That sounds bad; it is like “CGI, twenty years later”, as they say. In 2000 at KnowNow, we were able to support over ten thousand concurrent Comet connections using a hacked-up version of thttpd, on a 1GHz CPU with 1GiB of RAM. I’ll be surprised if you can support ten thousand Comet connections using WebSockets and websocketd even on a modern machine, say, with a quad-core 3GHz CPU and 32GiB of RAM.
Why would you want ten thousand concurrent connections? Well, normal non-Comet HTTP is pretty amazingly lightweight on the server side, due to REST. Taking an extreme example, this HN discussion page takes 5 requests to load, which takes about a second, but much of that is network latency — a total of maybe ½s of time on the server side. But it contains 7000 words to read, which takes about 2048 seconds. So a single process or thread on the server can handle about 4096 concurrent HN readers. So a relatively normal machine can handle hundreds of thousands of concurrent users without breaking a sweat.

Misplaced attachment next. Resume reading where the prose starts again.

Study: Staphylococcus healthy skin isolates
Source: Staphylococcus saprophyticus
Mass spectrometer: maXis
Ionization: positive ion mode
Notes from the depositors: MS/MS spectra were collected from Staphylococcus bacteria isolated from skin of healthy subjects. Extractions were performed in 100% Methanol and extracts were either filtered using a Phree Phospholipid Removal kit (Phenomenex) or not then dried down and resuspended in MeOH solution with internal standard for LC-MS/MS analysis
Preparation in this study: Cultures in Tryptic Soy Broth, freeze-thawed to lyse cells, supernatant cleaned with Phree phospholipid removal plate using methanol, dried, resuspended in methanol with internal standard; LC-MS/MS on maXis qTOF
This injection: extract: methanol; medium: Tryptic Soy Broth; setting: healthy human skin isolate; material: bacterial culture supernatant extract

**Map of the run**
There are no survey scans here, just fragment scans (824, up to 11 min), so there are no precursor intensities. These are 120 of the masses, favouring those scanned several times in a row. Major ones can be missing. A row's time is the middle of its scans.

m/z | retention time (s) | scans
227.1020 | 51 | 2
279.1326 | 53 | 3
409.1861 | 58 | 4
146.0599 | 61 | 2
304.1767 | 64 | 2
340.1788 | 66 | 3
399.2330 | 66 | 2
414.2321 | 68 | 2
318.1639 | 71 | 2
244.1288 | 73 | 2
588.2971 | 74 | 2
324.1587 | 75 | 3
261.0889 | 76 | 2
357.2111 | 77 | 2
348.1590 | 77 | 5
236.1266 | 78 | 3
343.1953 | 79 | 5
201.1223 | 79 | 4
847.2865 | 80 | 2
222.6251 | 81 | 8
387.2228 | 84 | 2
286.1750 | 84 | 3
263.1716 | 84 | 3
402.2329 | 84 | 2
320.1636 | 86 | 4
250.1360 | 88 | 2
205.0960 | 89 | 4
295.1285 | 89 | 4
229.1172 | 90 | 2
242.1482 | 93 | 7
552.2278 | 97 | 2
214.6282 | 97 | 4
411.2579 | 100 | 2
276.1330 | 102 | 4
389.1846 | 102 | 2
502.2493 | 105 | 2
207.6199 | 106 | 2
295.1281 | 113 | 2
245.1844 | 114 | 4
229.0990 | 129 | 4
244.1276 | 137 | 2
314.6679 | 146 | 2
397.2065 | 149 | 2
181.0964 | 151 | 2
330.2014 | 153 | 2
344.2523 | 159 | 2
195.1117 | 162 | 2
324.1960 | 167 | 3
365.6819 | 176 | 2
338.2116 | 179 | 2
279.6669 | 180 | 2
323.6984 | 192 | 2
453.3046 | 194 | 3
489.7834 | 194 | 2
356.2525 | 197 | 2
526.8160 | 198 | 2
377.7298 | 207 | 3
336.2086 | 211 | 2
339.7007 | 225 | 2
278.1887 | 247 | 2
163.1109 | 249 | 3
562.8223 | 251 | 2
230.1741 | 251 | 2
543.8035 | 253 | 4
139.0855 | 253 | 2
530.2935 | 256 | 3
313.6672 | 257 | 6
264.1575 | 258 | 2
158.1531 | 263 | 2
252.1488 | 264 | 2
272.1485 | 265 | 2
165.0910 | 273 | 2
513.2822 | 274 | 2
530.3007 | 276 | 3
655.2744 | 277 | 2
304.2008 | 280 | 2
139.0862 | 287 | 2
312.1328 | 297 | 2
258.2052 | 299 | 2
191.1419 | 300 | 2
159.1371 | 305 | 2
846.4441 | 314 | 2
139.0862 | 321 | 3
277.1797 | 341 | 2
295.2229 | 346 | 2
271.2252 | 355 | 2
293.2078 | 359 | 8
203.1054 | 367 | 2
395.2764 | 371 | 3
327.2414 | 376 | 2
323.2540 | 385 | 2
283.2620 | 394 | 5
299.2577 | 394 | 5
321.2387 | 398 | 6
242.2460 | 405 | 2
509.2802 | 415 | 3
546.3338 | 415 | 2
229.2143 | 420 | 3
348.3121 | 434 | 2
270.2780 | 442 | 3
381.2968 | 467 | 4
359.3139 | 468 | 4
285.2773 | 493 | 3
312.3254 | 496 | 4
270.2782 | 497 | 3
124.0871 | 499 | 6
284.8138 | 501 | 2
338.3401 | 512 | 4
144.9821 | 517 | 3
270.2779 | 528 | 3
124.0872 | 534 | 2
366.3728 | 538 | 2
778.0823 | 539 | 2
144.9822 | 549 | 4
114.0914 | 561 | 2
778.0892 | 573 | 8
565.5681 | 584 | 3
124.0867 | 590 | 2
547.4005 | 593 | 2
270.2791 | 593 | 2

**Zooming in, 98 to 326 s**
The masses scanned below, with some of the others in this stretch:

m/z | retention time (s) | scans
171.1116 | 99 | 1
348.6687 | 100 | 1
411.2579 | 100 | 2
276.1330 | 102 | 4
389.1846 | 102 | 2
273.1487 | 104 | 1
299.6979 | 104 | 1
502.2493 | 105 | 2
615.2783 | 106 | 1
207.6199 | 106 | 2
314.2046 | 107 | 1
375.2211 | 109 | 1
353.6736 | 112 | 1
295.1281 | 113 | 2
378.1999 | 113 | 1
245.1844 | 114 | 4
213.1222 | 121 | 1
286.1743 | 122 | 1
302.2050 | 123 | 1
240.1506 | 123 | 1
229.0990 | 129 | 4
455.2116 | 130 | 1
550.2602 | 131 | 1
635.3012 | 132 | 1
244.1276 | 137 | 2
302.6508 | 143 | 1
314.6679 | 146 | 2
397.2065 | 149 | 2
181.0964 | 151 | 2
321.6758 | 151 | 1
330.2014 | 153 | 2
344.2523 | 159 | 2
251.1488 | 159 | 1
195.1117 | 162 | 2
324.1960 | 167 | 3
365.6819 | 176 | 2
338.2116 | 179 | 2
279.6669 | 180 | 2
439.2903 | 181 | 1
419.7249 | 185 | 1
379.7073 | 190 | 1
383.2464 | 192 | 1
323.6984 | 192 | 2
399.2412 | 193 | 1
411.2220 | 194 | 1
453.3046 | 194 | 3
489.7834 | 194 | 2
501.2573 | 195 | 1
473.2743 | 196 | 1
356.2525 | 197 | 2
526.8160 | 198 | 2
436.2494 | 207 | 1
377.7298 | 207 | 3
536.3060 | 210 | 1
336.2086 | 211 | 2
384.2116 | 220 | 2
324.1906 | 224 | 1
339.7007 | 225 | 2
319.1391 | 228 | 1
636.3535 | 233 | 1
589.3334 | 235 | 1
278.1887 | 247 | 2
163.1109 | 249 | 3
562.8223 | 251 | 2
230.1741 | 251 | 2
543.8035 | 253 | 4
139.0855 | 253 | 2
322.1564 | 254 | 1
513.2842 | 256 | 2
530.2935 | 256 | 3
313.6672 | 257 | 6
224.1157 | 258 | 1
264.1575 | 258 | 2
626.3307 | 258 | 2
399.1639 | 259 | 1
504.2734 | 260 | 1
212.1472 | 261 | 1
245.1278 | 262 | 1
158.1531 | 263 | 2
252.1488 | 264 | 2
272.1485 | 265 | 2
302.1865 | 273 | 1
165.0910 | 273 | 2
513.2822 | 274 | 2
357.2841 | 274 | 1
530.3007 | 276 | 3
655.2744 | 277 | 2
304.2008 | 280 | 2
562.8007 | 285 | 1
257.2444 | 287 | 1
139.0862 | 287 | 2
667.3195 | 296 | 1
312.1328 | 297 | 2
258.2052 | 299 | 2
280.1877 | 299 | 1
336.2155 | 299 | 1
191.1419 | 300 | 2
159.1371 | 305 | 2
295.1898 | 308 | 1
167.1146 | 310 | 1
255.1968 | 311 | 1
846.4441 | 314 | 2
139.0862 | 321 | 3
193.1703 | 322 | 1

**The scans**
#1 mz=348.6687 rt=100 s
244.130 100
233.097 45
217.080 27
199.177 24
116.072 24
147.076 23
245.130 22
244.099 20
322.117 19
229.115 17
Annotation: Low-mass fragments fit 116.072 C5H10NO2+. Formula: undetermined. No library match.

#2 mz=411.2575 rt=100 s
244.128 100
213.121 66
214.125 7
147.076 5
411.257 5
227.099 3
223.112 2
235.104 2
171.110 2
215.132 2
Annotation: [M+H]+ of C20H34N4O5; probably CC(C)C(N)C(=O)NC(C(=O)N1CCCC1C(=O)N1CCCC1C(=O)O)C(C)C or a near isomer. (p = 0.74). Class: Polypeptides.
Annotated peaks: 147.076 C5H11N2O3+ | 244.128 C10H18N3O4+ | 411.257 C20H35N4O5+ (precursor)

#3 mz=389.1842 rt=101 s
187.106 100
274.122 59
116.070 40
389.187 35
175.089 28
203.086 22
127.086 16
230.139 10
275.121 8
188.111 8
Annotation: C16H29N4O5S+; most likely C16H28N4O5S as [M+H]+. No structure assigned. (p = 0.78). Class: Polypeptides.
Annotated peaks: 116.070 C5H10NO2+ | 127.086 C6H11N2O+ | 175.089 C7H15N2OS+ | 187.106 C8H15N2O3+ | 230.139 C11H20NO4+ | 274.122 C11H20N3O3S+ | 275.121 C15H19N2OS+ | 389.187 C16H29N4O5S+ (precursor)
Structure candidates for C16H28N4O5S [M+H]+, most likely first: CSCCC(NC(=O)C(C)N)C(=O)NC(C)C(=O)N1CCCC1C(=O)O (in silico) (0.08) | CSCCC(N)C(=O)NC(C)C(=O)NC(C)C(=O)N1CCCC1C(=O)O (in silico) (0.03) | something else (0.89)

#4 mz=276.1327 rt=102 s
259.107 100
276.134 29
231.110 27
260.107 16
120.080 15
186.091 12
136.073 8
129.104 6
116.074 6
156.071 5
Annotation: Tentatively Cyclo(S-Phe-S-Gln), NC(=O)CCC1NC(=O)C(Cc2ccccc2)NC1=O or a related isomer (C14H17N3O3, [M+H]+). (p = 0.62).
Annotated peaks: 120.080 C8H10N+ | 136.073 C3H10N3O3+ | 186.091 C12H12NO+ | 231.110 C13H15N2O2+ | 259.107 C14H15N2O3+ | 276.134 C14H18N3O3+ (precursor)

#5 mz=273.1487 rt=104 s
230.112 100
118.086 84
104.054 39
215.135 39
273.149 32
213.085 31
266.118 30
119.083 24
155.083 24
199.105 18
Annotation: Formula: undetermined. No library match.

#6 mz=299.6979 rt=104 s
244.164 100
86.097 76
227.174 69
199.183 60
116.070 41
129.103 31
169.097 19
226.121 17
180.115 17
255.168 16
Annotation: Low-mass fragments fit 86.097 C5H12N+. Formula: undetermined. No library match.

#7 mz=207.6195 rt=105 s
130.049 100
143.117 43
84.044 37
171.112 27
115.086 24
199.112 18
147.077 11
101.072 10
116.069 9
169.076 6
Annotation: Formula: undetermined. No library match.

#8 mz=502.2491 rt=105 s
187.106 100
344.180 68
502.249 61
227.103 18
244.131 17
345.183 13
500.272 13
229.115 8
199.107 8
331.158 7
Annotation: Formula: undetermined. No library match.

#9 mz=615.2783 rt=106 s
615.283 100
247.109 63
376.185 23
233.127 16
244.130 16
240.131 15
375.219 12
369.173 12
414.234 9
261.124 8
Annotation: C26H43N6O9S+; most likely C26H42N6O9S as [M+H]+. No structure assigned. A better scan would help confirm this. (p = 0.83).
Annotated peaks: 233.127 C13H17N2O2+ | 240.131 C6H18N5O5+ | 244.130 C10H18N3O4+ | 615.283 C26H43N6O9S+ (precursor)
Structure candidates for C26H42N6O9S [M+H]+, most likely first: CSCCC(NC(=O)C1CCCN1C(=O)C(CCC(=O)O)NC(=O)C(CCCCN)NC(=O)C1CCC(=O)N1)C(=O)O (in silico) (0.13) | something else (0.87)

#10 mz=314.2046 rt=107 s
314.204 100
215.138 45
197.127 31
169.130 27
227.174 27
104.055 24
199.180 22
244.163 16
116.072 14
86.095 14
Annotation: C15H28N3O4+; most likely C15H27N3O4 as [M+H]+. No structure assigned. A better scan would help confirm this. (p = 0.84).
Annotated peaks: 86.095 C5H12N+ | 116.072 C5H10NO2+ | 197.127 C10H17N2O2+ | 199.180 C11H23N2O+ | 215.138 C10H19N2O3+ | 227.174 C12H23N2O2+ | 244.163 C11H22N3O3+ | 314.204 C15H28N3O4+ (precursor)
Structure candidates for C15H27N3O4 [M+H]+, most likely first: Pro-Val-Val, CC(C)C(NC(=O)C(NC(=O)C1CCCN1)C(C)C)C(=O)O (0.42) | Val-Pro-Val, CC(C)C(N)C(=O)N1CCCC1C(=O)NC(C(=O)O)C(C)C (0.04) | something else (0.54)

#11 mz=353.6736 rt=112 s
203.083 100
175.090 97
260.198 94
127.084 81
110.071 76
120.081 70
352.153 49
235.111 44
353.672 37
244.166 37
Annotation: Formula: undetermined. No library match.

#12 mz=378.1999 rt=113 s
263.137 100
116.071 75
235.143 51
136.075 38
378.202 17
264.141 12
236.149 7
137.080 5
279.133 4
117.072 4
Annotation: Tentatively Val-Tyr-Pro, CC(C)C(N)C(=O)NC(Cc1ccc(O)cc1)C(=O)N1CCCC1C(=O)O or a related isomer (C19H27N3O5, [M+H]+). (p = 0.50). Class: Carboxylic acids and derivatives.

On the other hand, Linux has gotten a lot better since 2000 at managing large numbers of runnable processes and doing things like fork and exit. httpdito (http://canonical.org/~kragen/sw/dev3/server.s) can handle tens of thousands of hits on a single machine nowadays, even though each hit forks a new child process (which then exits). http://canonical.org/~kragen/sw/dev3/httpdito-readme has more performance notes.
On the gripping hand, httpdito’s virtual memory size is up to 16kiB, so Linux may be able to handle httpdito processes better than regular processes.
Still, the O(N) scheduler work in current Linux might make that kind of thing survivable.
For the times when some of my processes were misbehaving, it was easy to identify which processes were misbehaving with "ps", "top", etc and resolve with "nice", "kill". This killed the bad connections without bringing the rest of the app down. Sysadmins like me.